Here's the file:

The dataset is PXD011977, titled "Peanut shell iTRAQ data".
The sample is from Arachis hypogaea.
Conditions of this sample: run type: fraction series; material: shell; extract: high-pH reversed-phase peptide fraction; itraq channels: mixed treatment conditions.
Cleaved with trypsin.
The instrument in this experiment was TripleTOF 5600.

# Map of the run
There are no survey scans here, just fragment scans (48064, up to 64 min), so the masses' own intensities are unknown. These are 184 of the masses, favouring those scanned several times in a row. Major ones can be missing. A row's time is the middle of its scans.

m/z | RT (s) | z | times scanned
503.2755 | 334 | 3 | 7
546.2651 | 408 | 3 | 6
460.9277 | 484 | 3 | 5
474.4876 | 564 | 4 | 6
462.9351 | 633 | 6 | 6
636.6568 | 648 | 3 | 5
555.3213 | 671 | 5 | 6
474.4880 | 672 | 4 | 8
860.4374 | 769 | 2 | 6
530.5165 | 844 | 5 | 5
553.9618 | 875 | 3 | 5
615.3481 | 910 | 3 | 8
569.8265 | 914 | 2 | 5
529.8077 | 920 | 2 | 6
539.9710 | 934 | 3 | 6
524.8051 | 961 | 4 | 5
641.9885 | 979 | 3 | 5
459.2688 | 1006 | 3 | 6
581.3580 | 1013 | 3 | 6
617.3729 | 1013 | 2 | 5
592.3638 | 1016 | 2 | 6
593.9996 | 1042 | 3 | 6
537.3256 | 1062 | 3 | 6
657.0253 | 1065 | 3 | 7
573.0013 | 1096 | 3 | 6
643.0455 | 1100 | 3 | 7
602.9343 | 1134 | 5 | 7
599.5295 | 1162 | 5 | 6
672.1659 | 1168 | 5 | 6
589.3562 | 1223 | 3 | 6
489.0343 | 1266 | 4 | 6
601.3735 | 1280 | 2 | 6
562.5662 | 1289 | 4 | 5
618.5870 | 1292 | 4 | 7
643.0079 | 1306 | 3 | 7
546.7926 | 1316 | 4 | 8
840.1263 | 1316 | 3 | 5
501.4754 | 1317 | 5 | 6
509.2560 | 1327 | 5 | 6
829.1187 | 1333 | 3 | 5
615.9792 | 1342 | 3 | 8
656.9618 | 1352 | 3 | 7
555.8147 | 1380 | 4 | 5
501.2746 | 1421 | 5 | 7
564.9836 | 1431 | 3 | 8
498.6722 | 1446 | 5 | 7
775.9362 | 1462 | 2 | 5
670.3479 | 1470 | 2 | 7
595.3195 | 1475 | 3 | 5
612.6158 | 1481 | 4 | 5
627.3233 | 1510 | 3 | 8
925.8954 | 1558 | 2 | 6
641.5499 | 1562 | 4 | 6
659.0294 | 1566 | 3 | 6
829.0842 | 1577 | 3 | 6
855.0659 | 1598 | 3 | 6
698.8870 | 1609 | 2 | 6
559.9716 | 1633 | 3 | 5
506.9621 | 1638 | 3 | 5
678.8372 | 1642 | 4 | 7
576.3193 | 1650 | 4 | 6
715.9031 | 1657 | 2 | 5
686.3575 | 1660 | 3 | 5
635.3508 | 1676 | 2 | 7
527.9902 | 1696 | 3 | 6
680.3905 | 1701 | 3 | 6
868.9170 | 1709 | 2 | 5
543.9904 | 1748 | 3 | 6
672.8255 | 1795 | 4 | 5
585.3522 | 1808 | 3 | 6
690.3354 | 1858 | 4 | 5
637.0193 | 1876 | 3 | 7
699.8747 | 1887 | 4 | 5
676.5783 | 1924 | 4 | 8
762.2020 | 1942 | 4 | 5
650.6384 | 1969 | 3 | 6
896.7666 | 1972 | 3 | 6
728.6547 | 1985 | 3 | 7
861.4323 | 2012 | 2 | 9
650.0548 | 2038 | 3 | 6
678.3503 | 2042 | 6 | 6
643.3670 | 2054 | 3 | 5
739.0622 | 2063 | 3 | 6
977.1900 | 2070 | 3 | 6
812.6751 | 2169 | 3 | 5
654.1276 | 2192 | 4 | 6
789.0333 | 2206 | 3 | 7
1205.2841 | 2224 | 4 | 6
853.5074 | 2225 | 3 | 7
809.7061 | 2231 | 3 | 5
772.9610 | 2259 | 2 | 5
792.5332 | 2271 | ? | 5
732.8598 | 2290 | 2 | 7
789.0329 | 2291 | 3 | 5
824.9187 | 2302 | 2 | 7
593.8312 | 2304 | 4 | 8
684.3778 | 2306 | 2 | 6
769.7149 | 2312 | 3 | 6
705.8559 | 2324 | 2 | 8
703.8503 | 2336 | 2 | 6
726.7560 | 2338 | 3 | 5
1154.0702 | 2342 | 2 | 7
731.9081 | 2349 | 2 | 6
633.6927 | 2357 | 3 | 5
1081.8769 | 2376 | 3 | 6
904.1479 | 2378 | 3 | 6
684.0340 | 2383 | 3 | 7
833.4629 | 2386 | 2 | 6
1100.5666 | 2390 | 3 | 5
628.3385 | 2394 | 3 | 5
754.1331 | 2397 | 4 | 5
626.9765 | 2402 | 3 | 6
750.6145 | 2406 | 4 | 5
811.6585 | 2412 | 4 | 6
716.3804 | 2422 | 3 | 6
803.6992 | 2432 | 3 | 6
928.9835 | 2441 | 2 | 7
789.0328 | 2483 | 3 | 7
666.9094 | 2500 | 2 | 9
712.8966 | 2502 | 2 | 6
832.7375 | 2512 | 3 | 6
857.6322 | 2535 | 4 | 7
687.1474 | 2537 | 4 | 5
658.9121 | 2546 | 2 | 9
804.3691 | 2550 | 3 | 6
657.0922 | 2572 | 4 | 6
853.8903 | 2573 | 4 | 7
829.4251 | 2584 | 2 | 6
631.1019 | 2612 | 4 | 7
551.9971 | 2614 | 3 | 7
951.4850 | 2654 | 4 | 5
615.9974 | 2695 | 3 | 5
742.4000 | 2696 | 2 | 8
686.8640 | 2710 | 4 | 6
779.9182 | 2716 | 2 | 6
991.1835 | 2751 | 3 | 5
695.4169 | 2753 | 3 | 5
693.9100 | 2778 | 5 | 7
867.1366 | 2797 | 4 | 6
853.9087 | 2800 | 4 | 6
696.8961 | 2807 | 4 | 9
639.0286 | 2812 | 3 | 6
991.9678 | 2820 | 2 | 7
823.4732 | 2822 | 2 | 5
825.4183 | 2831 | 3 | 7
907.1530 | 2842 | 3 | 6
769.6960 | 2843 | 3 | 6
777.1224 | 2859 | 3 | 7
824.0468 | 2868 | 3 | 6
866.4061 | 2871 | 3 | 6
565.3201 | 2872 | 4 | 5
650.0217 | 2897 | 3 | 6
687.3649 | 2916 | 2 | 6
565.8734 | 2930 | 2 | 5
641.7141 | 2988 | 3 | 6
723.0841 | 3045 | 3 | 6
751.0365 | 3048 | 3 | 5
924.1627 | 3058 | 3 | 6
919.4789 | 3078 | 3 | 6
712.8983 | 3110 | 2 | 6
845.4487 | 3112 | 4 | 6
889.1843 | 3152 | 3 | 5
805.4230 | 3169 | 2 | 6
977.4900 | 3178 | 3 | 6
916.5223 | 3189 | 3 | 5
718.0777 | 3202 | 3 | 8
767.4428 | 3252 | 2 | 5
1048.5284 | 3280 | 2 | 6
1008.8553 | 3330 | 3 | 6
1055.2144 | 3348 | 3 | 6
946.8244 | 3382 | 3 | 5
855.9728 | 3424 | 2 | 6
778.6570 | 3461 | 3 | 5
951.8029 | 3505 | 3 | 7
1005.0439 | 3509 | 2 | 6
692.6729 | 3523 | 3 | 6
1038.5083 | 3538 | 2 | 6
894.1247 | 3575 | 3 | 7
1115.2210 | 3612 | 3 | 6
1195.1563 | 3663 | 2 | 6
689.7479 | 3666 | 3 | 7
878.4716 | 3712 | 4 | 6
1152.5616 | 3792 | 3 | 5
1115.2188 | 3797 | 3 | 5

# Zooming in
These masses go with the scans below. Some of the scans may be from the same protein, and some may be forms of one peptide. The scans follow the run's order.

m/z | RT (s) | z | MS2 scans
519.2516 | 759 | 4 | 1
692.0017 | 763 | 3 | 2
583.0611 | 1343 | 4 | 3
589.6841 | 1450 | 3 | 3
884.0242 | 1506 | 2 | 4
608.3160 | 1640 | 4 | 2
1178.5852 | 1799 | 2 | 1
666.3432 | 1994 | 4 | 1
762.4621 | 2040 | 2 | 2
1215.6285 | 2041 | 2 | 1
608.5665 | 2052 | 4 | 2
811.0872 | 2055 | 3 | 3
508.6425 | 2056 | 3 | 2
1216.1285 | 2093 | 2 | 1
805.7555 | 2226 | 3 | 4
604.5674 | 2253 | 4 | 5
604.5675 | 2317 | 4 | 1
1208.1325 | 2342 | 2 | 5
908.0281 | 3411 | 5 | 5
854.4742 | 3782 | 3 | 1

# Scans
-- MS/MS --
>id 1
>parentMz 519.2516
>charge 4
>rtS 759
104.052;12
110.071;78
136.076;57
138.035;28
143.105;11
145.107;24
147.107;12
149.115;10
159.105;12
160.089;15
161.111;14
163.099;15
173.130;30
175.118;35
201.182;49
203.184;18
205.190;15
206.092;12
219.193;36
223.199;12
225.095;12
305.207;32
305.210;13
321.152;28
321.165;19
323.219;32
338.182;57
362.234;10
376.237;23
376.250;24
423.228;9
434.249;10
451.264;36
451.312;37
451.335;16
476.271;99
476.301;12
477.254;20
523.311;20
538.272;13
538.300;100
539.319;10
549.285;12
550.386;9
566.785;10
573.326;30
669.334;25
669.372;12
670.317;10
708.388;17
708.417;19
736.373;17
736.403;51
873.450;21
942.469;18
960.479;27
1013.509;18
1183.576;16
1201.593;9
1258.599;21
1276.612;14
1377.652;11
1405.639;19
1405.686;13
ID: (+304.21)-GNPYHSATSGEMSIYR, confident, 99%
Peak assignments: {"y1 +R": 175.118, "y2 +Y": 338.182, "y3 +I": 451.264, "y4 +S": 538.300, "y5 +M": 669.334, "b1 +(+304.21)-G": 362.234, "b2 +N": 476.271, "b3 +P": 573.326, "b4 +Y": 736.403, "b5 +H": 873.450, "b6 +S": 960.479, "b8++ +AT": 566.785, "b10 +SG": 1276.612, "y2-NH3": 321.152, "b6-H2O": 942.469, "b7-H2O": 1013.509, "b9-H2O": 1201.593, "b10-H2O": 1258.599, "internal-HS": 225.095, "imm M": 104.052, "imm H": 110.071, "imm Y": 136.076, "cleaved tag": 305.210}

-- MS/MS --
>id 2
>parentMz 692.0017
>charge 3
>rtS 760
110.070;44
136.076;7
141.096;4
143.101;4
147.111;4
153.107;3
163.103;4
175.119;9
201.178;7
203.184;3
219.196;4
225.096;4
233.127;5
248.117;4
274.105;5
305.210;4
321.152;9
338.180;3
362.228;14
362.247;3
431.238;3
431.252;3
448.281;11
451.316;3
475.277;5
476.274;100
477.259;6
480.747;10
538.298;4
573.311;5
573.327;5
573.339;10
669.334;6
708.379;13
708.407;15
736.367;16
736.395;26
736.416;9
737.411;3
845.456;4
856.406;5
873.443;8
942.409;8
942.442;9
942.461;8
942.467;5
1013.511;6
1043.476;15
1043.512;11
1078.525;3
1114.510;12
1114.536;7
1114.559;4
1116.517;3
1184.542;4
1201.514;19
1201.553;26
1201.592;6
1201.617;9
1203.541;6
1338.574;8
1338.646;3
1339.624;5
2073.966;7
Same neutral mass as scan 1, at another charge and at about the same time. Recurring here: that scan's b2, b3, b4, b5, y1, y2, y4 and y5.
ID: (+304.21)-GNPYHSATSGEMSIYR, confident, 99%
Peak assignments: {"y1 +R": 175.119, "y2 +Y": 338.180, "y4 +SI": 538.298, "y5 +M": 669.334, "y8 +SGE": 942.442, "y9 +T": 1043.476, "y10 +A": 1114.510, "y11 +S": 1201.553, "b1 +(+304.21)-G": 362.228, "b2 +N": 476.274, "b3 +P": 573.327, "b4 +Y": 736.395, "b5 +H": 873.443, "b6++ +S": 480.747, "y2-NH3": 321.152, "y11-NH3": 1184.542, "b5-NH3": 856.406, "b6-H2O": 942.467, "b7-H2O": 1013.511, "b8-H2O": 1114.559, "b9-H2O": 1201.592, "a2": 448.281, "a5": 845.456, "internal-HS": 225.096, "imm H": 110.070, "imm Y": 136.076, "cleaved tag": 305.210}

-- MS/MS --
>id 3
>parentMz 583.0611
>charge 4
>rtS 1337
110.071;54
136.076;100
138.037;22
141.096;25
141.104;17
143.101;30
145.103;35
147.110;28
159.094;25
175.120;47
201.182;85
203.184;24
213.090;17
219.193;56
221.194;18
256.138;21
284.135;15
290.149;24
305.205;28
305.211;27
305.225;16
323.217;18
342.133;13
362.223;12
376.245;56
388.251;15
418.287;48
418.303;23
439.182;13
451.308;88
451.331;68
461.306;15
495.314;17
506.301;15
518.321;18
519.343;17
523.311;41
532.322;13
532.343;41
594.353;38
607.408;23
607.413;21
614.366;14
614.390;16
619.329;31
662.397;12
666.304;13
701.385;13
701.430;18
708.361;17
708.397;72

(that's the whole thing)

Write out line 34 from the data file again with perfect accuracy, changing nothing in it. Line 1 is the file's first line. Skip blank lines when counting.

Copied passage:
643.0455 | 1100 | 3 | 7